The Good Pie
3137 Olive Street, Saint Louis MO 63103 (map); 314-289-9391; thegoodpie.com
Pizza Style: Neapolitan
Oven Type: Wood
The Skinny: A perfect blend of St. Louis and Naples, The Good Pie is a whole lot better than its modest name
Price: $9 to $16
Notes: Closed Sunday
When Mike Randolph and his wife moved to St. Louis to be closer to her family, the 2005 graduate of the New England Culinary Institute and former cook at the decidedly nontraditional Moto in Chicago decided to open The Good Pie, the only Neapolitan pizzeria in town. When Ted Wilson, a St. Louis native working at New York's Sullivan Street Bakery heard about Randolph's plan, he "got territorial about Neapolitan pizza in St. Louis," got himself hired, and moved back home.
The Good Pie is a thoroughly St. Louis institution thanks to much more than just owner and staff familial connections. The restaurant features a variety of local products on its pizzas, serves Schlafly Beer, and is decorated with items salvaged from a warehouse of a pre-Prohibition St. Louis brewery (including bikes on the exposed brick wall).
The Good Pie is also thoroughly Neapolitan. From the San Marzano tomatoes to the fresh mozzarella to the Forno Napoletano oven, the pizzas will meet the standards of even the most discerning Neapolitan purists. Anyone who thinks otherwise can take it up with Roberto Caporuscio, owner of NYC's Kesté and president of the American wing of the Associazione Pizzaiuoli Napoletani. Caporuscio spent almost a week training Randolph and Wilson in the art of Neapolitan pizza late last year. And when The Good Pie opened its doors on December 13, 2008, the land of provel had a new pizzeria that connected St. Louis to Naples.
The Good Pie offers 11 different pizzas and other than buffalo mozzarella, which can be added for a $4 surcharge, does not generally allow for any additions or substitutions. I opted for the salsiccia beddu, which features broccoli raab, fresh mozzarella, and salsiccia fiamma from Salume Beddu, a relatively new local company. They were actually out of raab that day, which allowed for a substitution of spinach. Since the pie was designed with the more bitter raab in mind, I was unsure about the substitution so I opted to get spinach on half the pie. It turned out the choice of green was largely irrelevant as this was one outstanding pie regardless of which plant was on it.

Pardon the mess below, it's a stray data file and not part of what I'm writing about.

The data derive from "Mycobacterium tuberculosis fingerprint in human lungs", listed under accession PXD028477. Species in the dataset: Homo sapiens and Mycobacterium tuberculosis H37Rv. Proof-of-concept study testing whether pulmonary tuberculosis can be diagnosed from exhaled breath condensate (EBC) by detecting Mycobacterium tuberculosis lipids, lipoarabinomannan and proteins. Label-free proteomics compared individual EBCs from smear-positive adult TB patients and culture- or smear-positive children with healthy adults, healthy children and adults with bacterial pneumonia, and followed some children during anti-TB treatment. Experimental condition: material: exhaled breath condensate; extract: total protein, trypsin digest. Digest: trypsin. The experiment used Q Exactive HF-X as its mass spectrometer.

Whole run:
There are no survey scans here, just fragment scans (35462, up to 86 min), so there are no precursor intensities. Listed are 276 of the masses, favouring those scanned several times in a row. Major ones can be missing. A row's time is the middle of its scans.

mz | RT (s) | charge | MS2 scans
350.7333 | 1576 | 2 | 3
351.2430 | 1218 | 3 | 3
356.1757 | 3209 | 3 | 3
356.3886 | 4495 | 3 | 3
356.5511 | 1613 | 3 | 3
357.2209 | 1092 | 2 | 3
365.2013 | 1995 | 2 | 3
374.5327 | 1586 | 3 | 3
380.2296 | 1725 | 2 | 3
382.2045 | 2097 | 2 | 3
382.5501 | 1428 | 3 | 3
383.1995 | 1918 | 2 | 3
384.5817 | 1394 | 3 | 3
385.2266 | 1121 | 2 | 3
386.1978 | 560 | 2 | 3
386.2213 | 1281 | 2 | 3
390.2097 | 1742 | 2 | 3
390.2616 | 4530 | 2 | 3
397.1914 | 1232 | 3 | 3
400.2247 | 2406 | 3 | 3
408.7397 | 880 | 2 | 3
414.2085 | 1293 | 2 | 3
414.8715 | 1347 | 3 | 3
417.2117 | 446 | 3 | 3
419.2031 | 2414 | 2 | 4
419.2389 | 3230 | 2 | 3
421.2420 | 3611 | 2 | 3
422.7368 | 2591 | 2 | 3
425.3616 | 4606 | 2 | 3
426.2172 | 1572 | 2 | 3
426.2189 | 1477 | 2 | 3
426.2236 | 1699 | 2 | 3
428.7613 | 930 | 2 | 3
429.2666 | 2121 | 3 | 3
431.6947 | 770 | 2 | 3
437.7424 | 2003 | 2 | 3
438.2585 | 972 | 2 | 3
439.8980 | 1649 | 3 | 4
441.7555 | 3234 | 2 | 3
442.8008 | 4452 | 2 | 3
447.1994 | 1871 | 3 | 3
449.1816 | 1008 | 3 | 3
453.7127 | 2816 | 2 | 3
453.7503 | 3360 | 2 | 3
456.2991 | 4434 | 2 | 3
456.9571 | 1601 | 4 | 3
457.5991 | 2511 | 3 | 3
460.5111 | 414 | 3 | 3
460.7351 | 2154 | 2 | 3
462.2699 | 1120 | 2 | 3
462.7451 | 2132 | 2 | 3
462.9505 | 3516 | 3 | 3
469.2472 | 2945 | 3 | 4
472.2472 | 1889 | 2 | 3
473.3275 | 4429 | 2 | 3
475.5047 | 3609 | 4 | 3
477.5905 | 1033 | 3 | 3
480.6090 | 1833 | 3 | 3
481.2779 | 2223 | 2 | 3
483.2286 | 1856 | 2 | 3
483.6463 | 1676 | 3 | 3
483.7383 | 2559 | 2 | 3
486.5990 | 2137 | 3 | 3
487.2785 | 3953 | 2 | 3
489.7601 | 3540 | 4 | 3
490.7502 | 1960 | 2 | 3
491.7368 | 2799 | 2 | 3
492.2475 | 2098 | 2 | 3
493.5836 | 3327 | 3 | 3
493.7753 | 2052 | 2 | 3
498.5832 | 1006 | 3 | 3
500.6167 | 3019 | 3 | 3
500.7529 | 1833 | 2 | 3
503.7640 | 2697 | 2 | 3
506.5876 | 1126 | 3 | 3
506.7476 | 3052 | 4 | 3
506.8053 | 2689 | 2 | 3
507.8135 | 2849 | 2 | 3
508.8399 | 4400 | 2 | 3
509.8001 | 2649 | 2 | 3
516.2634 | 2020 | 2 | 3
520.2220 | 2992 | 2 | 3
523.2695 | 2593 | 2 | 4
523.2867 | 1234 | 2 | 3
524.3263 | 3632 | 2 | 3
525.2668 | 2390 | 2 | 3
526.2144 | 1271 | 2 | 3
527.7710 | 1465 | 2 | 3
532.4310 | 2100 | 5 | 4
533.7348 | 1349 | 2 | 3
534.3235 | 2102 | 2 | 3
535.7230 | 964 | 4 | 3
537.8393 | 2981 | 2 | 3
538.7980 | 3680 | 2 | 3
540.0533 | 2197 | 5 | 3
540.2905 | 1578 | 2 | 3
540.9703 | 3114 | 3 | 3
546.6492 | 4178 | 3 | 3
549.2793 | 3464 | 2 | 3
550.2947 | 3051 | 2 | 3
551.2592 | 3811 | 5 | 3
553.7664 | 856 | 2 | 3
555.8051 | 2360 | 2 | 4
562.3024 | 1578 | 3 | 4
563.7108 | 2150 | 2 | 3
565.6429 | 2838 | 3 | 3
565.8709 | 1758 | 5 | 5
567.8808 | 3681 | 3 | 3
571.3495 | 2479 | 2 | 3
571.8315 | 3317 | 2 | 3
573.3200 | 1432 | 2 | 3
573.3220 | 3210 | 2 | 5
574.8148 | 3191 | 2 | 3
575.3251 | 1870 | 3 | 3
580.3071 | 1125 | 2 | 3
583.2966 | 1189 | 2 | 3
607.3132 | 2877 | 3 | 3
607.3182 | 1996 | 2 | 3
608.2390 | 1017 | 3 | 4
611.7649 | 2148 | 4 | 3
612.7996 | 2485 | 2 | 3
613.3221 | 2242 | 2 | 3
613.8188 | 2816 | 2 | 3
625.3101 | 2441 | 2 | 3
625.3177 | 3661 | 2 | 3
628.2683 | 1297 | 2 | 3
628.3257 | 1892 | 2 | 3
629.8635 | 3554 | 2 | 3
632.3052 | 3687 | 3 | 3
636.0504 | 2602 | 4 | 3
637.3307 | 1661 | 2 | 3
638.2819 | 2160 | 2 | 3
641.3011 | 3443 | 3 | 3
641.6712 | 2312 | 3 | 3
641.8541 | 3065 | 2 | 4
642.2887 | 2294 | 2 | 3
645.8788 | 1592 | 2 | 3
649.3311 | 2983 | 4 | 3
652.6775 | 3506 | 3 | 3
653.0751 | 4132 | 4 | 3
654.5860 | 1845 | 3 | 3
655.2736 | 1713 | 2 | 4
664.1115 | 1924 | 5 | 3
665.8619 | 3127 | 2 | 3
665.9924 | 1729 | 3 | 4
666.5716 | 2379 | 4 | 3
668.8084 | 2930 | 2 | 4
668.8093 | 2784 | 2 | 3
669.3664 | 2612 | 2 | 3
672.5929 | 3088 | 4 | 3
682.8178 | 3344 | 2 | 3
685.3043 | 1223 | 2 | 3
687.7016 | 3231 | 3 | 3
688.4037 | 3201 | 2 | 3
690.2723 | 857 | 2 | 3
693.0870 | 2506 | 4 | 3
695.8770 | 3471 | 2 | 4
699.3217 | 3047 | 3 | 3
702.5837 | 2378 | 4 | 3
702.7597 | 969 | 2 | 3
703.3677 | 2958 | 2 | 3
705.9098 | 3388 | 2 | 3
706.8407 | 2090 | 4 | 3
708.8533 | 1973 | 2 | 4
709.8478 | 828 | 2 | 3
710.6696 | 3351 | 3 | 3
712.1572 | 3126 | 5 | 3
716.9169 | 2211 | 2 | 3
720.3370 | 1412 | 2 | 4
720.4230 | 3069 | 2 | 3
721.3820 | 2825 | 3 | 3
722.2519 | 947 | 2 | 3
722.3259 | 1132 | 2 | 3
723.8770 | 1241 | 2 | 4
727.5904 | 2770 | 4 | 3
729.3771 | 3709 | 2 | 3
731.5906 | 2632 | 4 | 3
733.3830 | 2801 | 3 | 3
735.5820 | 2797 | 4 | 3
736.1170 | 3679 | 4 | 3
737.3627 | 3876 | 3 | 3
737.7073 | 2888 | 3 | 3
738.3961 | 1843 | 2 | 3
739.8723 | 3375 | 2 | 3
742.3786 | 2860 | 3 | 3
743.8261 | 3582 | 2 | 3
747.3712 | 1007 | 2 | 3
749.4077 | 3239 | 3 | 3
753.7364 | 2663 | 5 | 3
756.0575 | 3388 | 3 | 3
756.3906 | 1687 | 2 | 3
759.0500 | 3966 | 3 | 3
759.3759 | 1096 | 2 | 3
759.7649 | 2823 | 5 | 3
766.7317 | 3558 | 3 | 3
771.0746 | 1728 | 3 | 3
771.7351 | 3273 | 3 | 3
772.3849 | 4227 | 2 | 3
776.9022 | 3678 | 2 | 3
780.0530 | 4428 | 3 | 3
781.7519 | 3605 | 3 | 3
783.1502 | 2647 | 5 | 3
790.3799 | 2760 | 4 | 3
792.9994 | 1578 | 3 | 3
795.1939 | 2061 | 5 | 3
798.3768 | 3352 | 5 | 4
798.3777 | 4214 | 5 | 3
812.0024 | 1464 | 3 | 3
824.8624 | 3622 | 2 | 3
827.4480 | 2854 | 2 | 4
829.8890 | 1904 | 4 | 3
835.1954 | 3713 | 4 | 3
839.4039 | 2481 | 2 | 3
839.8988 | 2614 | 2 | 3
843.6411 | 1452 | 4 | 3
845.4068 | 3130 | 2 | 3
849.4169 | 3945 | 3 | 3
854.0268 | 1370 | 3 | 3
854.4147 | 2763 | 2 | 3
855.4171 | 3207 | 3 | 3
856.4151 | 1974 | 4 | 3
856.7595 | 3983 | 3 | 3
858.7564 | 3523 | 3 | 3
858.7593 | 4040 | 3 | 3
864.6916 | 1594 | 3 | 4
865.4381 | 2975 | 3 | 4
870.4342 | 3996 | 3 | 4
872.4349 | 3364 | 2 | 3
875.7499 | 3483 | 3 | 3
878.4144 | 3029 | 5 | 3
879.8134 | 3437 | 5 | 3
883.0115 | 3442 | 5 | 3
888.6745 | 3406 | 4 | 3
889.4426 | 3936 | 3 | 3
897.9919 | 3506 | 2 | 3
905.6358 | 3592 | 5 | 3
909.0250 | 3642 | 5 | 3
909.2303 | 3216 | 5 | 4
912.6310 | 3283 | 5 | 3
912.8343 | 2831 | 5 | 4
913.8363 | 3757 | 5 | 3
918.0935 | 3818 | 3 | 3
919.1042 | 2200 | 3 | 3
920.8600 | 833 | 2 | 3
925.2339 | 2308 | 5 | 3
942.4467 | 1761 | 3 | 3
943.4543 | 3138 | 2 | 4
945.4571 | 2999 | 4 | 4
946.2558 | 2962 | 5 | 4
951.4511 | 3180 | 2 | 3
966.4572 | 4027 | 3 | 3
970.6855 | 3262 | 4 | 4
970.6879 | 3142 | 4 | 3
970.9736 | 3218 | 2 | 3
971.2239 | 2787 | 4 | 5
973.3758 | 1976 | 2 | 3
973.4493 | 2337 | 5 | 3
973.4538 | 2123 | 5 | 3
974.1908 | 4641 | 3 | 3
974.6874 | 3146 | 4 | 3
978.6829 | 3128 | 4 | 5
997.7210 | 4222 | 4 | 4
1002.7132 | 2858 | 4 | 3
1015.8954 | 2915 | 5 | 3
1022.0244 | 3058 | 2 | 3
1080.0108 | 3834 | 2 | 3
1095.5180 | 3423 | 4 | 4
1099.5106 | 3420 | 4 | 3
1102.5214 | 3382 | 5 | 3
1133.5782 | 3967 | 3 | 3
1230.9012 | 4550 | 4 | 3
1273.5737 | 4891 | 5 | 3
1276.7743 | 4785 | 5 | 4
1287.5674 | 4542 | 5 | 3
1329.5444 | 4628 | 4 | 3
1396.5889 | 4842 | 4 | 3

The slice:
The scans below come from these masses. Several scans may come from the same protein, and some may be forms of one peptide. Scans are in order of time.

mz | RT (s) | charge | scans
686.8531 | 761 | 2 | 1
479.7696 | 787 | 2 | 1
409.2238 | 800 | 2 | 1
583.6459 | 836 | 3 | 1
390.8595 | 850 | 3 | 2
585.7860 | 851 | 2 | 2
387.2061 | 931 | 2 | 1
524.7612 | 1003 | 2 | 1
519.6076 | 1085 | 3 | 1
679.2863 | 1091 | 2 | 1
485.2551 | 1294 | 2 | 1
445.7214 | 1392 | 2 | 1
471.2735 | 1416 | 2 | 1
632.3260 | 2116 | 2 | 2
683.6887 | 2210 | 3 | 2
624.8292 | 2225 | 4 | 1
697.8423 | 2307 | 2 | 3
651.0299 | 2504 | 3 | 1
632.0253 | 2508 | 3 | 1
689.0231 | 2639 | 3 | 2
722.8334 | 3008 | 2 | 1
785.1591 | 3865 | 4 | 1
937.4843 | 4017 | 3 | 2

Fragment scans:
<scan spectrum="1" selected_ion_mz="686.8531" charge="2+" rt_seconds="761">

One of the benefits of traditional Neapolitan pizza made with proper ingredients is that it's always going to taste good. The Good Pie uses San Marzano tomatoes, fresh mozzarella and 00 flour and cooks it quickly in an extremely hot wood-burning oven. My particular pie might have benefited from a few extra seconds in the oven, but I have a hard time distinguishing where a perfectly cooked Neapolitan pie ends and my preference for a little extra crispiness begins. Once a pizzeria makes the decision to bind itself to the rules of VPN, the place where it has a chance to really distinguish itself are in the combinations and quality of toppings.
The sausage The Good Pie selected to use in the salsiccia beddu is phenomenal. The salsiccia fiamma features fennel, pepper and smoked paprika along with high quality fat-filled pork to make a rich spicy sausage that went perfectly with the creamy mozzarella and the yeasty crust. Normally I like to try more than one pizza at each pizzeria I visit, but circumstances (a very full friend) dictated that I only have at The Good Pie. I look forward to a return visit so I can try some of Randolph's other offerings, but as long as this pizza is on the menu, I will never visit The Good Pie and not order the salsiccia fiamma.
The Good Pie is located right next to Saint Louis University's campus. Despite the easy access, I was told that only a fraction of the restaurant's business comes from college students. It's not a big deal for the folks at The Good Pie as the restaurant is doing very well, but if you are a student at SLU or have a loved one who is, you really need to take advantage of the best thing to hit that school since Larry Hughes.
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